I was deeply saddened yesterday to learn of the passing of my very first undergrad English professer, John O’Leary. He was with his son on a boat when it capsized. His son made it back, but he did not.
John O’Leary was a strange and wonderful man. He had unruly, curly red hair and a just as unruly and curly beard. My first English class on campus was with him, and was titled The Literature of Solitude. I wasn’t a fan of many of the books we read, but I was a huge fan of him, so going to class was always something I looked forward to. On the first day of class, he wandered in looking a bit disheveled. He told us that he had fallen asleep under a tree on the quad before class started. For the entire duration of class, we watched a bug that had gotten caught in his hair twist itself up and uncurl itself, trying to free itself from the strand of hair. O’Leary never noticed it was there.
I enjoyed that class so much that, come May Term (a term in which you take one class every day for one month) my freshman year, I took his Creative Writing 101 class. We spent hours talking about and writing poetry. I always fancied myself a short story writer, but O’Leary seemed impressed with my poetry, and that inspired me to go on to take more poetry classes at the university and, eventually, graduate with a specialization in creative writing along with my English Literature degree.
I’ll never forget the first thing he told us about poetry as we were all sprawled out on couches in the student center’s meeting room (it was a truly unique class, indeed). He said, “The beautiful thing about poetry is that you can compose it anywhere, even alone in the middle of the ocean.” In light of these recent events, those words haunt me, but it is comforting to know that poetry was with him until the very end.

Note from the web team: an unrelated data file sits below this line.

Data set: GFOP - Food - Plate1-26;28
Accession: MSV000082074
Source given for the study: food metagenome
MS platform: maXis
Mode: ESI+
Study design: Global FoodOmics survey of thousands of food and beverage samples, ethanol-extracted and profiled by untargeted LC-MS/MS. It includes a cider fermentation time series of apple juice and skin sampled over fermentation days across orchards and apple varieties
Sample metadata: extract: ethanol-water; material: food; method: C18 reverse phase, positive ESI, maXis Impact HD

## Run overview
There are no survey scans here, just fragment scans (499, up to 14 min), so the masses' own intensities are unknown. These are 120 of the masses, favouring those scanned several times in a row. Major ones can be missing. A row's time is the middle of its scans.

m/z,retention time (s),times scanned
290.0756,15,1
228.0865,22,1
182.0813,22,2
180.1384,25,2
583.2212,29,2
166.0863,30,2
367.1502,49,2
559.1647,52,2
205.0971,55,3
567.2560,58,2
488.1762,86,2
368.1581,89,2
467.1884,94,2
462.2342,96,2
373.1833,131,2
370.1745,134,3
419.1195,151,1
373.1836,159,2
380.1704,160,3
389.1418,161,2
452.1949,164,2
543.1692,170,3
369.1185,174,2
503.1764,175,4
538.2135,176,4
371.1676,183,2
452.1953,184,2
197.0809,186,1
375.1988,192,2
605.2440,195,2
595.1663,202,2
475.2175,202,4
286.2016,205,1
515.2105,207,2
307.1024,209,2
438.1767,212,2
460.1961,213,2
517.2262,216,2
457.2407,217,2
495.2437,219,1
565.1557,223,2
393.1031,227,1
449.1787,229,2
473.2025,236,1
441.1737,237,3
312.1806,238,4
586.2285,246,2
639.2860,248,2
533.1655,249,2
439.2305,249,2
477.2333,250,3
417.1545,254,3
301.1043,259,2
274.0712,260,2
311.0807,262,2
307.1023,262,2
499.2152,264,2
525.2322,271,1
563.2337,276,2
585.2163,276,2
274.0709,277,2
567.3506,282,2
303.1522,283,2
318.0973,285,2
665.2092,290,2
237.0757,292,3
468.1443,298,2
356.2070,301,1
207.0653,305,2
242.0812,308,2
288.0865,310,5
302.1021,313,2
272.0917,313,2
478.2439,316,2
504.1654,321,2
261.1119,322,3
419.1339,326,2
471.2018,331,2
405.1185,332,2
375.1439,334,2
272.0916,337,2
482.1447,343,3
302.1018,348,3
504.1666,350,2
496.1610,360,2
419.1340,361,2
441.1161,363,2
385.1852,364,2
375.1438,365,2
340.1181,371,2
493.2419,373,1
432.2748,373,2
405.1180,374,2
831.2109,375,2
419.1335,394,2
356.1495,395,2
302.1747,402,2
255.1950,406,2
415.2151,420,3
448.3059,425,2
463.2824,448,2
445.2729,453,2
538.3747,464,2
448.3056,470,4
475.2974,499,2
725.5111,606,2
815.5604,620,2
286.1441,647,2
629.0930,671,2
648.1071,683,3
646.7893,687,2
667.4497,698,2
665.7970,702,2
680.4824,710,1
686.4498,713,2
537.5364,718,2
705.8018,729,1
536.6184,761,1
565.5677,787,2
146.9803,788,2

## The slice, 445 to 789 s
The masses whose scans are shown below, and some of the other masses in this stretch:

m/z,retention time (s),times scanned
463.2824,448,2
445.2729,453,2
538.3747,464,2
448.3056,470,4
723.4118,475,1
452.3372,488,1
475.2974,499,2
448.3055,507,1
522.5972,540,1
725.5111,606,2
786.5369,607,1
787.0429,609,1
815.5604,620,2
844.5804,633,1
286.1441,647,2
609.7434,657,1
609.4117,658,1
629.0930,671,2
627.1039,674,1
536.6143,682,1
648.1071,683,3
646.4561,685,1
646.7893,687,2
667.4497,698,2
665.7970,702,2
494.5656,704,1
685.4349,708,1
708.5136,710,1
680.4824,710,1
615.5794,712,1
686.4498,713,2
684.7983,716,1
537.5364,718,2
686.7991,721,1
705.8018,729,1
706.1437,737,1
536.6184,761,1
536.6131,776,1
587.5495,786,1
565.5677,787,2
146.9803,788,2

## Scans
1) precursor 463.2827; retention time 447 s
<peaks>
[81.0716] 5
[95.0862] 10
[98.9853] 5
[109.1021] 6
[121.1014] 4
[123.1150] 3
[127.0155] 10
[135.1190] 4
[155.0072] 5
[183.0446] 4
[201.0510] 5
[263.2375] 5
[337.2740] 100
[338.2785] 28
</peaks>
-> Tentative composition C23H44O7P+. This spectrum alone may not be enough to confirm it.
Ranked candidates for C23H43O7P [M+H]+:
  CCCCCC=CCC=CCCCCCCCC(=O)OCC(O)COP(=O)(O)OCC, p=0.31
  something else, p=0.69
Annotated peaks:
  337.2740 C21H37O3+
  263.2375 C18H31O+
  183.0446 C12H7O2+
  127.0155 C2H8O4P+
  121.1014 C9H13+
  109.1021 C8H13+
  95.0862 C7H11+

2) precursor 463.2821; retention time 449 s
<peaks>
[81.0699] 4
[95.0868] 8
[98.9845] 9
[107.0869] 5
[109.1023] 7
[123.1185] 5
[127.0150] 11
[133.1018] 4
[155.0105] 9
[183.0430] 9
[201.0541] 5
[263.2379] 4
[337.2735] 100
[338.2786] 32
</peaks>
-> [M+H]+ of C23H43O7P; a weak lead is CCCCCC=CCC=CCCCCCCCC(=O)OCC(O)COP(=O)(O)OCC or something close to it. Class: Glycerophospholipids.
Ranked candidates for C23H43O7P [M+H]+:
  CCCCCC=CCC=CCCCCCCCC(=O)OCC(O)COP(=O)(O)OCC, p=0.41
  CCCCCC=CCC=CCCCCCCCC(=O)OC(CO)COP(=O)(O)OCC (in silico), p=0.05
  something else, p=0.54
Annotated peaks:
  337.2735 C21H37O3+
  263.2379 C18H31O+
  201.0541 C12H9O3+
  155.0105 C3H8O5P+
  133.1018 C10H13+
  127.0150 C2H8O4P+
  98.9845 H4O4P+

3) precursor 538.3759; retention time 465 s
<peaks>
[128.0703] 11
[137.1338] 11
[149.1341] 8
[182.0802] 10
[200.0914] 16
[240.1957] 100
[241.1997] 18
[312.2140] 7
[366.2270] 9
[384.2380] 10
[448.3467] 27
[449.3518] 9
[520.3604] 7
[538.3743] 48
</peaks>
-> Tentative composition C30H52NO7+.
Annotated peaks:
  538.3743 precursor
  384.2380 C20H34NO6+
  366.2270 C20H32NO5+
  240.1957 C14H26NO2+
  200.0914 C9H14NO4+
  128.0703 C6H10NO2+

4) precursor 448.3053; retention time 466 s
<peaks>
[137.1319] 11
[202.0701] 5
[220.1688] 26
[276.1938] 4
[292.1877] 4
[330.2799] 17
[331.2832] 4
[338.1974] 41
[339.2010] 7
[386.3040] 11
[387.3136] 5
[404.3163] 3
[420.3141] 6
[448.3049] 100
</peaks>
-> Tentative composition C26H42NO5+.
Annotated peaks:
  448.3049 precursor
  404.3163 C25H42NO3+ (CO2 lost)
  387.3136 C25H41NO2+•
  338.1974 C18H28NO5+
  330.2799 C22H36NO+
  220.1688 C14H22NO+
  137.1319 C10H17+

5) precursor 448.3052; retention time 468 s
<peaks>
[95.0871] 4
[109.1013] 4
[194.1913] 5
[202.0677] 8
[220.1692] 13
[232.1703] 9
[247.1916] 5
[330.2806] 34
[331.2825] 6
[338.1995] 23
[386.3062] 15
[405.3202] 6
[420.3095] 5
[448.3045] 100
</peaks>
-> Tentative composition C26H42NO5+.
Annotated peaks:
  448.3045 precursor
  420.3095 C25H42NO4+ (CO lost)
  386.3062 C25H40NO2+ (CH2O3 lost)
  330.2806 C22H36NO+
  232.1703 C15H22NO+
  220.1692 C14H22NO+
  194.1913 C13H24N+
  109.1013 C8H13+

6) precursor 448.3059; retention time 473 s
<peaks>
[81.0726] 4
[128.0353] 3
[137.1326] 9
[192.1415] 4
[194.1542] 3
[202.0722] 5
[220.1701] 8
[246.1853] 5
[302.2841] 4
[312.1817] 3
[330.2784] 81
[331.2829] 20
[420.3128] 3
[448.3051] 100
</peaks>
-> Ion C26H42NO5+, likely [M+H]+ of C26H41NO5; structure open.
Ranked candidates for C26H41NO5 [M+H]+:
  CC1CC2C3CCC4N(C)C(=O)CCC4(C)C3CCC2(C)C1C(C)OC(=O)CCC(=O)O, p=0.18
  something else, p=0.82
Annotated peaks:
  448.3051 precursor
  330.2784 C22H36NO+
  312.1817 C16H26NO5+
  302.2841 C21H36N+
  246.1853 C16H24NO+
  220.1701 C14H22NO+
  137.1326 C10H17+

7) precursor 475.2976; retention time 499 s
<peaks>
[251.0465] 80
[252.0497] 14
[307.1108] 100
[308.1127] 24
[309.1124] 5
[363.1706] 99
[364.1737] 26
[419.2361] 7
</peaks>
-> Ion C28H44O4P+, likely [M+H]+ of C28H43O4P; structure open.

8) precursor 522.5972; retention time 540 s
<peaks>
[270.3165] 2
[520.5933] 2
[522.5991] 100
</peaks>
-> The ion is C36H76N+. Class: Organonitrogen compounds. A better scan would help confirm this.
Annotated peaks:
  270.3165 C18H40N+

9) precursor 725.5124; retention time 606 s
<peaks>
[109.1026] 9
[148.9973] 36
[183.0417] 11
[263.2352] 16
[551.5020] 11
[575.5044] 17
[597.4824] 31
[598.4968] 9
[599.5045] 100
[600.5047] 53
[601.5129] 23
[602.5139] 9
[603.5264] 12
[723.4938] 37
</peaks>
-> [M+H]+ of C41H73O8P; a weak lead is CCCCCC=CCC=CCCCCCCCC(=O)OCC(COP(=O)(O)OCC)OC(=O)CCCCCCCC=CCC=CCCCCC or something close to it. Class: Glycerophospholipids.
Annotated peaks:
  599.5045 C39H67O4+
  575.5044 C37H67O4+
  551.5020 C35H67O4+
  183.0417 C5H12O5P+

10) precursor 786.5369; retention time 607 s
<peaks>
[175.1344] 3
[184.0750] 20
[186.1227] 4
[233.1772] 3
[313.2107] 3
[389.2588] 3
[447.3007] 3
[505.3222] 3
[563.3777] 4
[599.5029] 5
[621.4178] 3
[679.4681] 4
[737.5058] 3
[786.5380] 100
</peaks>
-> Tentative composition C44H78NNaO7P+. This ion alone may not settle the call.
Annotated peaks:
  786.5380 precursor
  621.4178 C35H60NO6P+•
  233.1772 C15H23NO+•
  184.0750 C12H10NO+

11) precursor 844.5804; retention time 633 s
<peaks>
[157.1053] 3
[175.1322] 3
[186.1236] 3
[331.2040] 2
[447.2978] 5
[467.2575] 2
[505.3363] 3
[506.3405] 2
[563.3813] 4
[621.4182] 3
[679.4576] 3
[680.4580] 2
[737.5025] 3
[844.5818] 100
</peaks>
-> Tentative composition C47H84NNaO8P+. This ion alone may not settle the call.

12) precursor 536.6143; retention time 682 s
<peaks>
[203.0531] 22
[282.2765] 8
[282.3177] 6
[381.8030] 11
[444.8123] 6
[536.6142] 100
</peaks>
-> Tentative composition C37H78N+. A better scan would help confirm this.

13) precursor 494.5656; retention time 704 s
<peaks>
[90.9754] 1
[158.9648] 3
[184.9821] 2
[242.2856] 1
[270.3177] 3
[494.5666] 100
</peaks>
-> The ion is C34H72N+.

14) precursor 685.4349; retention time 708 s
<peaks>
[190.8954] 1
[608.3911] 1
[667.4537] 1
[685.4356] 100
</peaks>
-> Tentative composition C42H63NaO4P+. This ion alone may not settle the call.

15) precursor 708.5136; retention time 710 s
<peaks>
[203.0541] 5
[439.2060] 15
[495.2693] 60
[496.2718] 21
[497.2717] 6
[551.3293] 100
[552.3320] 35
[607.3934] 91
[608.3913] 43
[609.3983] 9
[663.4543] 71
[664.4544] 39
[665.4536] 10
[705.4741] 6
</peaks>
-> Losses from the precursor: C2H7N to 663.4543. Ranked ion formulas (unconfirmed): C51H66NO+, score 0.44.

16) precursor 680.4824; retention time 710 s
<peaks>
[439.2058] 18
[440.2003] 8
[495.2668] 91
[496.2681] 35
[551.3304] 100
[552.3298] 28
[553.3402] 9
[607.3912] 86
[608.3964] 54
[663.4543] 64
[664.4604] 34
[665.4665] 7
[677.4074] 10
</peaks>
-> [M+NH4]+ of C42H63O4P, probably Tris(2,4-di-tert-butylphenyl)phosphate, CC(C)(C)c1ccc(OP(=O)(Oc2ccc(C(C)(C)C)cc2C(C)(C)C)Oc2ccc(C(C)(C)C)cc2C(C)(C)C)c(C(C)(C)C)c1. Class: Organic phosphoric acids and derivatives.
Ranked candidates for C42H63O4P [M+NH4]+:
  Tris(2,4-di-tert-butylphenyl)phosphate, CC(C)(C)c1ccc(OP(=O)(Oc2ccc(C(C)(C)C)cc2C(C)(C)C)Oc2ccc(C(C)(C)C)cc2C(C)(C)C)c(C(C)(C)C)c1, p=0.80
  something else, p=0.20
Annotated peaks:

Toward the end of my freshman year, he released a book of broken sonnets titled SALT. He held a poetry reading and book signing on campus. It was the first one of both I’d ever been to.
He signed my book, and of course I’ve kept it all these years. He wrote:
for Ashley S—-
one of my very favorite students, from whom I have much still to learn
For all I know, he wrote that on everyone’s book, but it’s still not something one forgets easily.
He was a great and interesting man, and a wonderful poet. He will be greatly missed. In closing, I’ll leave you with my very favorite poem from SALT, “LVI”:
I actually know damn all
about it, but I’ve heard
that every word in Arabic
has at least three basic
meanings; it means
what it normally means; it means
its complete opposite;
and every single word
has something to do
with a camel.
So here; I mean what I say;
I mean what I do not say;
and every single word
has something to do with you.